My girl is adopted.  She is my biological niece, and my daughter. We are four and a half years into our relationship together. I  unexpectedly became her mother at the age of forty nine years old, (after twenty five years of being a professional infant toddler caregiver and educator), under the most unusual and trying of circumstances. We have had quite the journey together. Late last year, she was diagnosed as autistic. This is a short meditation on what becoming and being her mother has meant to me, what I have struggled with, and what I am learning from her. I am sharing it with hope that it might speak to and inspire you, no matter what your story or your circumstances.

I am my child’s mother. She chose me. I chose her. I am a good mother to and for my child. I am not a perfect person or a perfect mother, but I am the perfect mother to and for my child. I love my child. More importantly, I am committed to parenting her respectfully. I show up and do my best every day. I try to see her and understand her for who she is, apart from me. I try to honor her and her unique person-hood and journey and to give her what she needs to survive and thrive. I observe and listen to her closely, and let my intuition guide me to meet her true needs in the way that serves her best.

I  remain open. In meeting her needs, I also try to honor myself, to be real and authentic in relationship to her. I recognize that I have needs, limits, and boundaries, and it is OK and important to assert them. I can’t always meet all of her needs or demands in a perfect or total way, as she would wish, and sometimes, she may be upset with me for setting limits, and that is OK. I need only to acknowledge her feelings, and to continue to be open, to listen, to observe.

I continue to seek, to question, to do my best for her and for myself. I won’t quit. I won’t leave. I won’t give up on either of us. I won’t stop loving her, listening to her,  or trying to understand her. I will make mistakes. I will fall. I will fail. I will misunderstand. But I will learn from my mistakes. I will admit them. I will apologize. I will seek, ask for, and accept help for both of us, if need be. I will move on. And so will she.

 

I choose to believe that my love, my commitment, my trying is enough. Good enough. Enough to make a difference for her and for me. Enough to bond us together. Enough to nurture her and launch her into the world in a happy (enough), healthy (enough) way so that she can survive and thrive. Her journey, her experience of life, of people, will be different than mine, and that, I believe, is a good thing. Although she has experienced much struggle in her short life, I hope that our relationship will be a bedrock for her, even when I am no longer present on this earth. I hope she will learn and feel that although I am not perfect, although I often feel inadequate, broken, lost, and alone, although I often make mistakes, I show up for her. I seek to see her for who she is, to celebrate her unique strengths. I believe in her. I am there as a guide, and on her side, not hovering, but available. I am her greatest advocate and cheerleader. She is my greatest teacher. I aim to make better and different choices for both of us, than were made for me when I was growing up. I strive to understand myself and my past in order not to revisit upon her what was done to me.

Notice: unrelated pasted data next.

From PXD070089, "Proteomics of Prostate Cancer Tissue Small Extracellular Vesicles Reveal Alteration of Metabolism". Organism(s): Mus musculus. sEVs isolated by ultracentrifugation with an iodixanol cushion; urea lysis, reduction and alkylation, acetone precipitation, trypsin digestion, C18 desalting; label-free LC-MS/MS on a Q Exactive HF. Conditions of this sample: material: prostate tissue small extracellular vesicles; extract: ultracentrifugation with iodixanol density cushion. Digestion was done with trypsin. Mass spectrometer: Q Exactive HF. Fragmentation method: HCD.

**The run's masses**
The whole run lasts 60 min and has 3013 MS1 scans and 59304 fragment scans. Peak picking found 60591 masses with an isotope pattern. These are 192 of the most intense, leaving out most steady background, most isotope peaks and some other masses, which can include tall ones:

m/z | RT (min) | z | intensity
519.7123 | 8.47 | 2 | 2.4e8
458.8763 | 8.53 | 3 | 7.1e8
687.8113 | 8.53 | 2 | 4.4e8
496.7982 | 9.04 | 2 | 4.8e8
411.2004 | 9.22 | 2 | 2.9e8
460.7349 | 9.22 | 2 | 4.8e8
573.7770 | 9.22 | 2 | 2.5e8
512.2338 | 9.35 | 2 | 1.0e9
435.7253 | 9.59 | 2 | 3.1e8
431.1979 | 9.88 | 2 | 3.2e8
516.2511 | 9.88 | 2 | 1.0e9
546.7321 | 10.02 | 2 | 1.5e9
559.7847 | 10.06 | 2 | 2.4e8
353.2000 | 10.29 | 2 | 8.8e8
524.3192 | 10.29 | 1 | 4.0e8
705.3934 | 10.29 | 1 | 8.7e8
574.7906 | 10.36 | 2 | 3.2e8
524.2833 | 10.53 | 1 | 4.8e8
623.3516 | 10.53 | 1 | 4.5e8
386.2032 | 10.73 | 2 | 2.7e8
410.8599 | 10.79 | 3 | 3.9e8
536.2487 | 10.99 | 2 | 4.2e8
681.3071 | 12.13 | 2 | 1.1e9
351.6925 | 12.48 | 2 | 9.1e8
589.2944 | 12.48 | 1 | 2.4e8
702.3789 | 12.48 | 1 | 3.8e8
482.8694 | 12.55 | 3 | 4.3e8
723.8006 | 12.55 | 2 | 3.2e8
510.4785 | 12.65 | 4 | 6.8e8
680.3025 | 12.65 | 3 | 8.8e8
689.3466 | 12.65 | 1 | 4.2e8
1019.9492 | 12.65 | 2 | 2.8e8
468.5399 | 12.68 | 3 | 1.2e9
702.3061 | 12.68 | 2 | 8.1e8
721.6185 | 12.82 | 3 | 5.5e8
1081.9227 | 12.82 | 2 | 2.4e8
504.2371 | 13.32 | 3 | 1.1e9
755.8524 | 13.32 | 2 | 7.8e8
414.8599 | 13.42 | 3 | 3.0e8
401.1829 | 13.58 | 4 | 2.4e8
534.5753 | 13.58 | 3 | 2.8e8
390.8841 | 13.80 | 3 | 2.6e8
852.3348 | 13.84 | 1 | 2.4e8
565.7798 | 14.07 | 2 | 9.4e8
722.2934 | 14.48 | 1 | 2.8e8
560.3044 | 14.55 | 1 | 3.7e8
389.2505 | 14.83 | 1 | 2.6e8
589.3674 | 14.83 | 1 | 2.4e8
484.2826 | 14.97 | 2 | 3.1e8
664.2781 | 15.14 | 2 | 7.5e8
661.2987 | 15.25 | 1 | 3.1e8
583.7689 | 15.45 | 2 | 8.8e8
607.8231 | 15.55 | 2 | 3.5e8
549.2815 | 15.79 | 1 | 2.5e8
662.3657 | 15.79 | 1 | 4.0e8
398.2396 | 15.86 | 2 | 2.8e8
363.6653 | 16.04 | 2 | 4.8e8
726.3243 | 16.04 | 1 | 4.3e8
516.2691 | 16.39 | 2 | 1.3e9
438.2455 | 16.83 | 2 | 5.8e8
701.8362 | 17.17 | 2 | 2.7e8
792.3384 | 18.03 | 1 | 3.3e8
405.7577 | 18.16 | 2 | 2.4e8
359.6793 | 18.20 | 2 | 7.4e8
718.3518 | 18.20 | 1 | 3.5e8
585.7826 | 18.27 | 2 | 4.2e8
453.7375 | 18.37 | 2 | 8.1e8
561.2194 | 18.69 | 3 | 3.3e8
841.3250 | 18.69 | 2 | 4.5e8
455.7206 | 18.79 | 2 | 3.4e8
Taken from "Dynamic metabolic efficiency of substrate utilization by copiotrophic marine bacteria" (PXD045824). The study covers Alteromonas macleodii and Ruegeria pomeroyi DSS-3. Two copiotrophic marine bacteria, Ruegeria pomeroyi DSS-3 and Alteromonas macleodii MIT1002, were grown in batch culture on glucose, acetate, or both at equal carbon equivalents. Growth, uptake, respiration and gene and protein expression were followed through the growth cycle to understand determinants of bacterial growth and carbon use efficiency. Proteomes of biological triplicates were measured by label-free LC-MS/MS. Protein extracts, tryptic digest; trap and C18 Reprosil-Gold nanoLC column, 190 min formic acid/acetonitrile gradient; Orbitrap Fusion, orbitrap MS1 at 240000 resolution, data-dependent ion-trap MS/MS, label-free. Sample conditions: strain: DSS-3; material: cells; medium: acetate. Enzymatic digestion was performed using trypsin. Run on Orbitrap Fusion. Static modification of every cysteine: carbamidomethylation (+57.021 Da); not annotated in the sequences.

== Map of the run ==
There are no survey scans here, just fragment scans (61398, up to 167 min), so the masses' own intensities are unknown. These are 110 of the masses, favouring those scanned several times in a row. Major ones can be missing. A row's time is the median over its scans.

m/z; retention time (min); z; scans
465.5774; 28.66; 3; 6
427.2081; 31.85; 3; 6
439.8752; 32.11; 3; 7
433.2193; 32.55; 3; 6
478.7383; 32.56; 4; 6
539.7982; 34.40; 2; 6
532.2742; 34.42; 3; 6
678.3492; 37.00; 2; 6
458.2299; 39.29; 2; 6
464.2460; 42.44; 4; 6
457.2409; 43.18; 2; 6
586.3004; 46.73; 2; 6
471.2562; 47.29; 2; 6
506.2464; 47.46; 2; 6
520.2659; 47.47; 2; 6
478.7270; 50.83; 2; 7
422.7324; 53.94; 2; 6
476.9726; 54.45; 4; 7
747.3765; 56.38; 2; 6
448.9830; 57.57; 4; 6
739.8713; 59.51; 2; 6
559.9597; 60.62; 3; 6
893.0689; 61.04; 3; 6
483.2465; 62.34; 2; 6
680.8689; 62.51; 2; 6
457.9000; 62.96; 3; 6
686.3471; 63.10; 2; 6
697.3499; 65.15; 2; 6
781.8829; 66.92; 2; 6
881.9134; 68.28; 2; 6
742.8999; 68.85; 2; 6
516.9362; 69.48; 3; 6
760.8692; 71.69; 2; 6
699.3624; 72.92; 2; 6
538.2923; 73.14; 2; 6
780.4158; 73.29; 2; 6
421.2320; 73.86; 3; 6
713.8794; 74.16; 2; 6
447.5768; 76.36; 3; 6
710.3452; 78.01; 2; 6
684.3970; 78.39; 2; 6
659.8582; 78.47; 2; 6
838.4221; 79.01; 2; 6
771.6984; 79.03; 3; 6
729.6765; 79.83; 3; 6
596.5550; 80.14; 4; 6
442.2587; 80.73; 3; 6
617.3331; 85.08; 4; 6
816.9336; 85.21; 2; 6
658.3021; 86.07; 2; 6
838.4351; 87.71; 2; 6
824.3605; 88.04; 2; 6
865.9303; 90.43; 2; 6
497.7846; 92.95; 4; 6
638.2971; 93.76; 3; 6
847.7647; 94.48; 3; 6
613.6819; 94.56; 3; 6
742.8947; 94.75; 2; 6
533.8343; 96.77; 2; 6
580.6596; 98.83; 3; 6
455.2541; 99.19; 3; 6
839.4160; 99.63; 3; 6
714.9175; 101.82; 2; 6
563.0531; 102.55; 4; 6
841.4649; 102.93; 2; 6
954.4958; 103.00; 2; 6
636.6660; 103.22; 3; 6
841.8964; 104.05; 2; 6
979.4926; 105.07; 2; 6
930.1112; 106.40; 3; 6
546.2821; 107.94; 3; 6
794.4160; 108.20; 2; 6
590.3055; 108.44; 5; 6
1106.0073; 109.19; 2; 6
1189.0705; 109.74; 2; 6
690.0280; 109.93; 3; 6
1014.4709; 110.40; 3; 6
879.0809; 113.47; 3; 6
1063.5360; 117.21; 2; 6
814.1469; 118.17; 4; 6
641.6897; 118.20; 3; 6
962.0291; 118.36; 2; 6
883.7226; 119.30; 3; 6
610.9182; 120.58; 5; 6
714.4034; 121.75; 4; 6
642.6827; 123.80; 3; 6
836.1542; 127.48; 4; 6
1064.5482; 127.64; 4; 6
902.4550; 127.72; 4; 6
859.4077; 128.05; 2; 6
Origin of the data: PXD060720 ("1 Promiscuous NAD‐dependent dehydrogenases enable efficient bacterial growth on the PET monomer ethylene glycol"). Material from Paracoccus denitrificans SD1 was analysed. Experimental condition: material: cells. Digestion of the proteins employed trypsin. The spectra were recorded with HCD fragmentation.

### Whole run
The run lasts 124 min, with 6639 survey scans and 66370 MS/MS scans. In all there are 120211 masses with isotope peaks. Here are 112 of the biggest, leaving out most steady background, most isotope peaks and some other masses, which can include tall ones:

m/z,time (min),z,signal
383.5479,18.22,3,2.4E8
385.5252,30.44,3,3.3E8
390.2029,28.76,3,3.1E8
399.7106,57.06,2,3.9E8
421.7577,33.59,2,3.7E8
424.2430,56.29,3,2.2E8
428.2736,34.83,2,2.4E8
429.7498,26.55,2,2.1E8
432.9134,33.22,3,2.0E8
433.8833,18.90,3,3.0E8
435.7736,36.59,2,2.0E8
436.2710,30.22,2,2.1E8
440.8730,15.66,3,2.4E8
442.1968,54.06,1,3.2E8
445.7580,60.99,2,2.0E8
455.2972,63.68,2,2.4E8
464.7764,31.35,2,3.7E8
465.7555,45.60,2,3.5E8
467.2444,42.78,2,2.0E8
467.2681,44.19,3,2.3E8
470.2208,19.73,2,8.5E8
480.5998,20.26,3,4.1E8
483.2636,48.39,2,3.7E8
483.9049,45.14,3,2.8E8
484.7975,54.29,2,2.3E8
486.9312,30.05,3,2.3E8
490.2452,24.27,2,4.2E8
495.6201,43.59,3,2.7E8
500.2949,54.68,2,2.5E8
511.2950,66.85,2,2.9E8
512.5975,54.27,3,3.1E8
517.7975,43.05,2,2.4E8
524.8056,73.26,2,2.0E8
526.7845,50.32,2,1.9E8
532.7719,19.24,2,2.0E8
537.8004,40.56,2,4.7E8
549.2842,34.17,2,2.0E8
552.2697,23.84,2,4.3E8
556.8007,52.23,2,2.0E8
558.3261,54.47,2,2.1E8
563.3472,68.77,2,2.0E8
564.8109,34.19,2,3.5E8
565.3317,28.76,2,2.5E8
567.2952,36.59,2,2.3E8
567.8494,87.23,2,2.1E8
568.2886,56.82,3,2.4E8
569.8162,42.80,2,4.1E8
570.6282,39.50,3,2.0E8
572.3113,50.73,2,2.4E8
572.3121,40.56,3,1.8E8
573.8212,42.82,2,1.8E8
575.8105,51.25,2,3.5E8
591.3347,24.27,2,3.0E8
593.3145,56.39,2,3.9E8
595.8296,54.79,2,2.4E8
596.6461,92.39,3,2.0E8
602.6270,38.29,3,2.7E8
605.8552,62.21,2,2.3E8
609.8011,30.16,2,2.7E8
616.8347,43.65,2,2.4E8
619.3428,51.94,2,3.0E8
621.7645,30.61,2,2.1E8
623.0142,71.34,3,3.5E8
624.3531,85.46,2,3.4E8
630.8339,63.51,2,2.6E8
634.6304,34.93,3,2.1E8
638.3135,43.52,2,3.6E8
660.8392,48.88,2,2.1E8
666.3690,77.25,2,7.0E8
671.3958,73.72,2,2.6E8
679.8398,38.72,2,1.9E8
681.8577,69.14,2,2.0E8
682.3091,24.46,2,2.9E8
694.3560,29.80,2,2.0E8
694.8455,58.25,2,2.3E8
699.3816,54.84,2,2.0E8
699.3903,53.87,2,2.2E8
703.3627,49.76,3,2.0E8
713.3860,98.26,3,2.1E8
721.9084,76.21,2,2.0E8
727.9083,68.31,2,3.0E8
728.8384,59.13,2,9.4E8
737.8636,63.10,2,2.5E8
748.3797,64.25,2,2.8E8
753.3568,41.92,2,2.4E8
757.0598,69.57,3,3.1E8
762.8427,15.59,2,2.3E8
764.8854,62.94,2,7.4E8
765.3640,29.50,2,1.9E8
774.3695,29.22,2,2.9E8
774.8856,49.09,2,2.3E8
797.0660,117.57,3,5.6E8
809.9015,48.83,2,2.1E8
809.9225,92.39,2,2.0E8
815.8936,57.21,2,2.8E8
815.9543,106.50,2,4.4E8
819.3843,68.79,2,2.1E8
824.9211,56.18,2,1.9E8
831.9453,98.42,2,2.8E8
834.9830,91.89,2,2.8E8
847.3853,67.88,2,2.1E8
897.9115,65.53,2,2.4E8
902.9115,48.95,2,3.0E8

Again, I am not perfect. I fall. I fail. I make mistakes. But always, I get up and try again. I lead with love. I lead with a desire to know, understand, and celebrate her for exactly who she is. I lead with an open heart and an open mind. I continue to learn and grow so that she can learn and grow. We are a work in progress, both of us, and our relationship. It is perfect as it is, even when it doesn’t look pretty from the outside, or the sailing isn’t smooth.

I love. I love. I love. I show up. I try. I try. I try. I trust. I let go. She lights the way for both of us. And that is enough. That is all. May she grow up to know this. May she feel it. May it be enough. It is enough. It is all.

On Children
Kahlil Gibran

Your children are not your children.
They are the sons and daughters of Life’s longing for itself.
They come through you but not from you,
And though they are with you yet they belong not to you.

You may give them your love but not your thoughts,
For they have their own thoughts.
You may house their bodies but not their souls,
For their souls dwell in the house of tomorrow,
which you cannot visit, not even in your dreams.
You may strive to be like them,
but seek not to make them like you.
For life goes not backward nor tarries with yesterday.

You are the bows from which your children
as living arrows are sent forth.
The archer sees the mark upon the path of the infinite,
and He bends you with His might
that His arrows may go swift and far.
Let your bending in the archer’s hand be for gladness;
For even as He loves the arrow that flies,
so He loves also the bow that is stable.

With love and thanks to the many therapists, teachers, friends, and families, too numerous to mention, who have prepared me, guided me, inspired me, and supported me in this journey, but most especially, to Magda Gerber, and Janet Lansbury.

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As many of you know, I am in the (very long, painfully slow) process of adopting  my niece R from the foster care system, and to that end, I  have been required to remain in the state of Florida (where she was born) throughout this past year. On December tenth, R and I received a ruling […]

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“Go slowly and with great patience.” Magda Gerber Emma writes: “I really struggle with a particular issue at meal times with my 11 month old son. He is awesome with washing hands, but pulls away, pulls at the cloth, and tries with all his might to throw it on the floor when I wipe his […]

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